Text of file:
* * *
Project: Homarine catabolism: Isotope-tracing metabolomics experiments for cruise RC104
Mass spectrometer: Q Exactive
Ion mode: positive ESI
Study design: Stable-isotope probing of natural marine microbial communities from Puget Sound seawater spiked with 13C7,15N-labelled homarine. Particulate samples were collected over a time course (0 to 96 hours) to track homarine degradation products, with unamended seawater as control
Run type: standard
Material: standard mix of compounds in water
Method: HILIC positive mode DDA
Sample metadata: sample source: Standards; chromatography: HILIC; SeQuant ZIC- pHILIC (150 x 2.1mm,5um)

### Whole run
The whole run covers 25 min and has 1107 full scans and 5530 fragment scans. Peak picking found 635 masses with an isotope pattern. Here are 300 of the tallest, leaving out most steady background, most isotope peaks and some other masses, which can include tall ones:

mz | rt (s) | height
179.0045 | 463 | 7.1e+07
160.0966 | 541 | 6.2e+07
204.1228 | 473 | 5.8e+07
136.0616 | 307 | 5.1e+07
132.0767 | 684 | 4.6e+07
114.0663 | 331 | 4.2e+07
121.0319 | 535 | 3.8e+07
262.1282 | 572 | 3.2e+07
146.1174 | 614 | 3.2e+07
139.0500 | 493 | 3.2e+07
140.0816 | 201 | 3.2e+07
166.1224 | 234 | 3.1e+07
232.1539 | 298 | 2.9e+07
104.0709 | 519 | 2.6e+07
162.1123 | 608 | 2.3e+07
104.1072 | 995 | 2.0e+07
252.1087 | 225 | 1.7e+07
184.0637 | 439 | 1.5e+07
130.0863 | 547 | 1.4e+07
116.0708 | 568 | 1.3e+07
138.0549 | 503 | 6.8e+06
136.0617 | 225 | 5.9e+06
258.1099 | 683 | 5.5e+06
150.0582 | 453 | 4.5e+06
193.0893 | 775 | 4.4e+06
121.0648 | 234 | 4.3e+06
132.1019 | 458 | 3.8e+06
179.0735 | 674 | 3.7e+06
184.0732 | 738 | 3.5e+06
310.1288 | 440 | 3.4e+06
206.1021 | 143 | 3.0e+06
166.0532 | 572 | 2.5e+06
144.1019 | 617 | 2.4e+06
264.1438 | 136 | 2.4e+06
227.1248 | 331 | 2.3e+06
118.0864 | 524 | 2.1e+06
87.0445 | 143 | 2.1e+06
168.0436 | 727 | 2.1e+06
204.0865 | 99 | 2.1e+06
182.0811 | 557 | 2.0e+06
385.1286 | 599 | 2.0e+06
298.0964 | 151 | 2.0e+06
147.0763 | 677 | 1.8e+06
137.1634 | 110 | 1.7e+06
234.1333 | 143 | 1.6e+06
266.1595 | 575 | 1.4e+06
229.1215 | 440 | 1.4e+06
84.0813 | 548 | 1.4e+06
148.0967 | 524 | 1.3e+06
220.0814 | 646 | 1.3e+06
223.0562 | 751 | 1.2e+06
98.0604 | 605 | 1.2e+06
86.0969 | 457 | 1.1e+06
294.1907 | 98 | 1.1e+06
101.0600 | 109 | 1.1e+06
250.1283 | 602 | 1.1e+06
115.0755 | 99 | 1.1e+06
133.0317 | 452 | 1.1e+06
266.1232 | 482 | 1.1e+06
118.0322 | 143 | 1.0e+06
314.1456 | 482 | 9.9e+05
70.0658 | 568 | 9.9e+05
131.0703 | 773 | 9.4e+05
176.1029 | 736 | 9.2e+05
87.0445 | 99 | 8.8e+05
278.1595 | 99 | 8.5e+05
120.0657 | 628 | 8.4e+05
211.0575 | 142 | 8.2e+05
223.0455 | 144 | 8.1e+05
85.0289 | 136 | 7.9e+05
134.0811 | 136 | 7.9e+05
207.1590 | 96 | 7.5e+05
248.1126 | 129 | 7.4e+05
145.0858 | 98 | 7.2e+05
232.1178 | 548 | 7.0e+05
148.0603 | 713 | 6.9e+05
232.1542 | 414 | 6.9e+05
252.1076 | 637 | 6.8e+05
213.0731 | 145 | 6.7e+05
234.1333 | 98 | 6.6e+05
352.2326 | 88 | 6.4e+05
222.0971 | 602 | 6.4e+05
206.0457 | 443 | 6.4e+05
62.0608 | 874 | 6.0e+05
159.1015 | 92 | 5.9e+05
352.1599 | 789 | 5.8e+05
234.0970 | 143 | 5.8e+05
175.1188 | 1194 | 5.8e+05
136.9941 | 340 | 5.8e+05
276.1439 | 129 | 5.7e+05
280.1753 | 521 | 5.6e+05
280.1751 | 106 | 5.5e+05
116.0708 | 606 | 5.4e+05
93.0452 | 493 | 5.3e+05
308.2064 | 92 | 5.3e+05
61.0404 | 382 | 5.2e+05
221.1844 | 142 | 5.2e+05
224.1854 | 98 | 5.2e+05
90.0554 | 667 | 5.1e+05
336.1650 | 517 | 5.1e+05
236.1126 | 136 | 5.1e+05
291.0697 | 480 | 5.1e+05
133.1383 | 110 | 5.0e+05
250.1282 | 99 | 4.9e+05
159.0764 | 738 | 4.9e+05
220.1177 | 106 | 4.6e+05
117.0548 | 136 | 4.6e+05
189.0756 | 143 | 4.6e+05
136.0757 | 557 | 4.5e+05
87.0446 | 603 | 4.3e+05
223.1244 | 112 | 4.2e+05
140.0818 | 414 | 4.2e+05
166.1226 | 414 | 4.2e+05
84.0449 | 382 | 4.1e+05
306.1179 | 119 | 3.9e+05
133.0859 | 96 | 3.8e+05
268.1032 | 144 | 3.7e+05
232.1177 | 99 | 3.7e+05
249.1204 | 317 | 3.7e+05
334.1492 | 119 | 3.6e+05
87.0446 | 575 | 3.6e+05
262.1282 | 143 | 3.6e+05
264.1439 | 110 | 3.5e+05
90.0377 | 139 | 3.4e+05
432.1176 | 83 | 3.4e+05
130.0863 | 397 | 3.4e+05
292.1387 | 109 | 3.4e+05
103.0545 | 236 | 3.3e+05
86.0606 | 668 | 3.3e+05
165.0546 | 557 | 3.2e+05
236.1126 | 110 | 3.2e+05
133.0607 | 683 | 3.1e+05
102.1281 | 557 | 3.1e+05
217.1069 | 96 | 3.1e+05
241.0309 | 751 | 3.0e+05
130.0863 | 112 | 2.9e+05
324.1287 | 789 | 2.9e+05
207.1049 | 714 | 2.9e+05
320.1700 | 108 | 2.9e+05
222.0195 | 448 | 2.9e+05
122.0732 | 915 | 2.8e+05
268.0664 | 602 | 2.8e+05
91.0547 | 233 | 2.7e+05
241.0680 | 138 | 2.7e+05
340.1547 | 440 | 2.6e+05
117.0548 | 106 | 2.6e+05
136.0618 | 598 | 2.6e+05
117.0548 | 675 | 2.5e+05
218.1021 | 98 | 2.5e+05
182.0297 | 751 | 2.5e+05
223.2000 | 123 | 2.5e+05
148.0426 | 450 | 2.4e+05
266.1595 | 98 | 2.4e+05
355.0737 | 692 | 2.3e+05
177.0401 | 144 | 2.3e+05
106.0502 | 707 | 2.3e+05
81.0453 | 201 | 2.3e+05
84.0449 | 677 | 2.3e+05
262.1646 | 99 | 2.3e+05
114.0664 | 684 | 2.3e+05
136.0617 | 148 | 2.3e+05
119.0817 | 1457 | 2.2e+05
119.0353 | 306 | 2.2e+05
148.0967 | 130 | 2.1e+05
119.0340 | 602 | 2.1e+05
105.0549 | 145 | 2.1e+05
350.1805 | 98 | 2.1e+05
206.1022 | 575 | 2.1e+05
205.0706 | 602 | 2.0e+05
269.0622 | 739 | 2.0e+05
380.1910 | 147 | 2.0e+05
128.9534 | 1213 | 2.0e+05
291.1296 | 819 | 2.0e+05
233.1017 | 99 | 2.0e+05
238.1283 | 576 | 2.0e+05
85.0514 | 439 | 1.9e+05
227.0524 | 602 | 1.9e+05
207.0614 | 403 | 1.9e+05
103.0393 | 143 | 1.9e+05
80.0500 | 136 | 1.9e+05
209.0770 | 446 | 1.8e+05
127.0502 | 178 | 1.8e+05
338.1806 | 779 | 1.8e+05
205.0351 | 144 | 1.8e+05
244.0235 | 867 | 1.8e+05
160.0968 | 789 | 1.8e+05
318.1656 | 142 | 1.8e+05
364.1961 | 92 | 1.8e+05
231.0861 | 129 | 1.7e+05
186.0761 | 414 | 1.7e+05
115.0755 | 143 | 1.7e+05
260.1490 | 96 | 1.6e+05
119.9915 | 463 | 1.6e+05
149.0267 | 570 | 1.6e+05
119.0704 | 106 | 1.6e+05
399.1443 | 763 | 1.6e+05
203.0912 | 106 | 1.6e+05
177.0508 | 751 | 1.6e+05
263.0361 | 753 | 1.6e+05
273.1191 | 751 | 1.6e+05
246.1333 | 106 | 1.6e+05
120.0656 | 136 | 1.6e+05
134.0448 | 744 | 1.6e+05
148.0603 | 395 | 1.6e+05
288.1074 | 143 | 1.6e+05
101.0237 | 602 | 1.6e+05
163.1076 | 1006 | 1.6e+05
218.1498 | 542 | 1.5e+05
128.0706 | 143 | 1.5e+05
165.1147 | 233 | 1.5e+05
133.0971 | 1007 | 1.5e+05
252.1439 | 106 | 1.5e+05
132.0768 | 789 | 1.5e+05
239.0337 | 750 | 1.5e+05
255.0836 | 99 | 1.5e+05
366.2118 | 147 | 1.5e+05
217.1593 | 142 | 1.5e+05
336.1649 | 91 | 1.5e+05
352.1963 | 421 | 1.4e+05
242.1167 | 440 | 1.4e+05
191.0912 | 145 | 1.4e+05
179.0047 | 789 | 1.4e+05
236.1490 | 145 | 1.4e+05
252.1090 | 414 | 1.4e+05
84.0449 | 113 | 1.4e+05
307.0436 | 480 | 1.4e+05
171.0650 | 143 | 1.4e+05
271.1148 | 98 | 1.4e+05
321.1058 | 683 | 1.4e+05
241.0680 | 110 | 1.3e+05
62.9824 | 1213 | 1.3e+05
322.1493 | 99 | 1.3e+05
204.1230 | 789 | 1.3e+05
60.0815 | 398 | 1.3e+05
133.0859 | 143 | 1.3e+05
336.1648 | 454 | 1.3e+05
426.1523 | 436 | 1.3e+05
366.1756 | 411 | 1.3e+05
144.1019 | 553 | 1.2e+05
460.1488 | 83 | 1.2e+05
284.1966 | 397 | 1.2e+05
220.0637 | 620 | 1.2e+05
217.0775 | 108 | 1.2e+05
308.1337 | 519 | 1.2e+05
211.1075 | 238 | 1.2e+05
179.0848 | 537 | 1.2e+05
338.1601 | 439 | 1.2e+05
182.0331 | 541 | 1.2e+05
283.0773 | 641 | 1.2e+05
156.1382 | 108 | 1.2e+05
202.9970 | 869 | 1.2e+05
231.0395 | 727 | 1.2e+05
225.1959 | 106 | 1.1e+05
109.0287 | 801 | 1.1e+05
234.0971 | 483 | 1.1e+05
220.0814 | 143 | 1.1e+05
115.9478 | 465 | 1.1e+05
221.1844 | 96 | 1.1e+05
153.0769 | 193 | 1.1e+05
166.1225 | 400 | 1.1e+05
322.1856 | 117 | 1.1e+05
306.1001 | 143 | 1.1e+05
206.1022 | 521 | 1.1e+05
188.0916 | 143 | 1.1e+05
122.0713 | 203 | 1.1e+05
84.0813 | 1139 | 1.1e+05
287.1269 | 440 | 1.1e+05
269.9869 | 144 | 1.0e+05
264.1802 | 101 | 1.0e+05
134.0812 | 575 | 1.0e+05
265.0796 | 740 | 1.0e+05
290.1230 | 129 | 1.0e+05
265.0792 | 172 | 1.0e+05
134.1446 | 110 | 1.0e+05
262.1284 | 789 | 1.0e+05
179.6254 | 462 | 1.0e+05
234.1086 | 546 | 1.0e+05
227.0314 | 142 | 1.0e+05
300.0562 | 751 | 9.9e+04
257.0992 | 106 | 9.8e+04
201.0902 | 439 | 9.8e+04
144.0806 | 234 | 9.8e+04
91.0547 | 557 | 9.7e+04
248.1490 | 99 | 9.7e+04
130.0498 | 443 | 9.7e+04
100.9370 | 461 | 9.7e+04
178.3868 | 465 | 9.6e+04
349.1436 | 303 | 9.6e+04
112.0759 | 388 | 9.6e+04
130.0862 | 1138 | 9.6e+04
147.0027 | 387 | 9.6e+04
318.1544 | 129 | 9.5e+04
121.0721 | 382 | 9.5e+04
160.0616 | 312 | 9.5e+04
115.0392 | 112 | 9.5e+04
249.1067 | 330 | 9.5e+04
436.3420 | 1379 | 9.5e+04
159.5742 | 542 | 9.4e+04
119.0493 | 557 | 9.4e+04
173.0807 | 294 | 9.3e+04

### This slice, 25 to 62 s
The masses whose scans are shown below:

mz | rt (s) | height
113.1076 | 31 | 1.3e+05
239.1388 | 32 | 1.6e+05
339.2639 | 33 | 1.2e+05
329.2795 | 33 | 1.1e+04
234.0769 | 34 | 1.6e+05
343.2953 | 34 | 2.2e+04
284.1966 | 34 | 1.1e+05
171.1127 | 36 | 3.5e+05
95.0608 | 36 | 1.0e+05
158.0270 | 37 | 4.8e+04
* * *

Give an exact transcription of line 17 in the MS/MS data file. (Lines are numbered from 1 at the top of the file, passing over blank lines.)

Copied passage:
114.0663 | 331 | 4.2e+07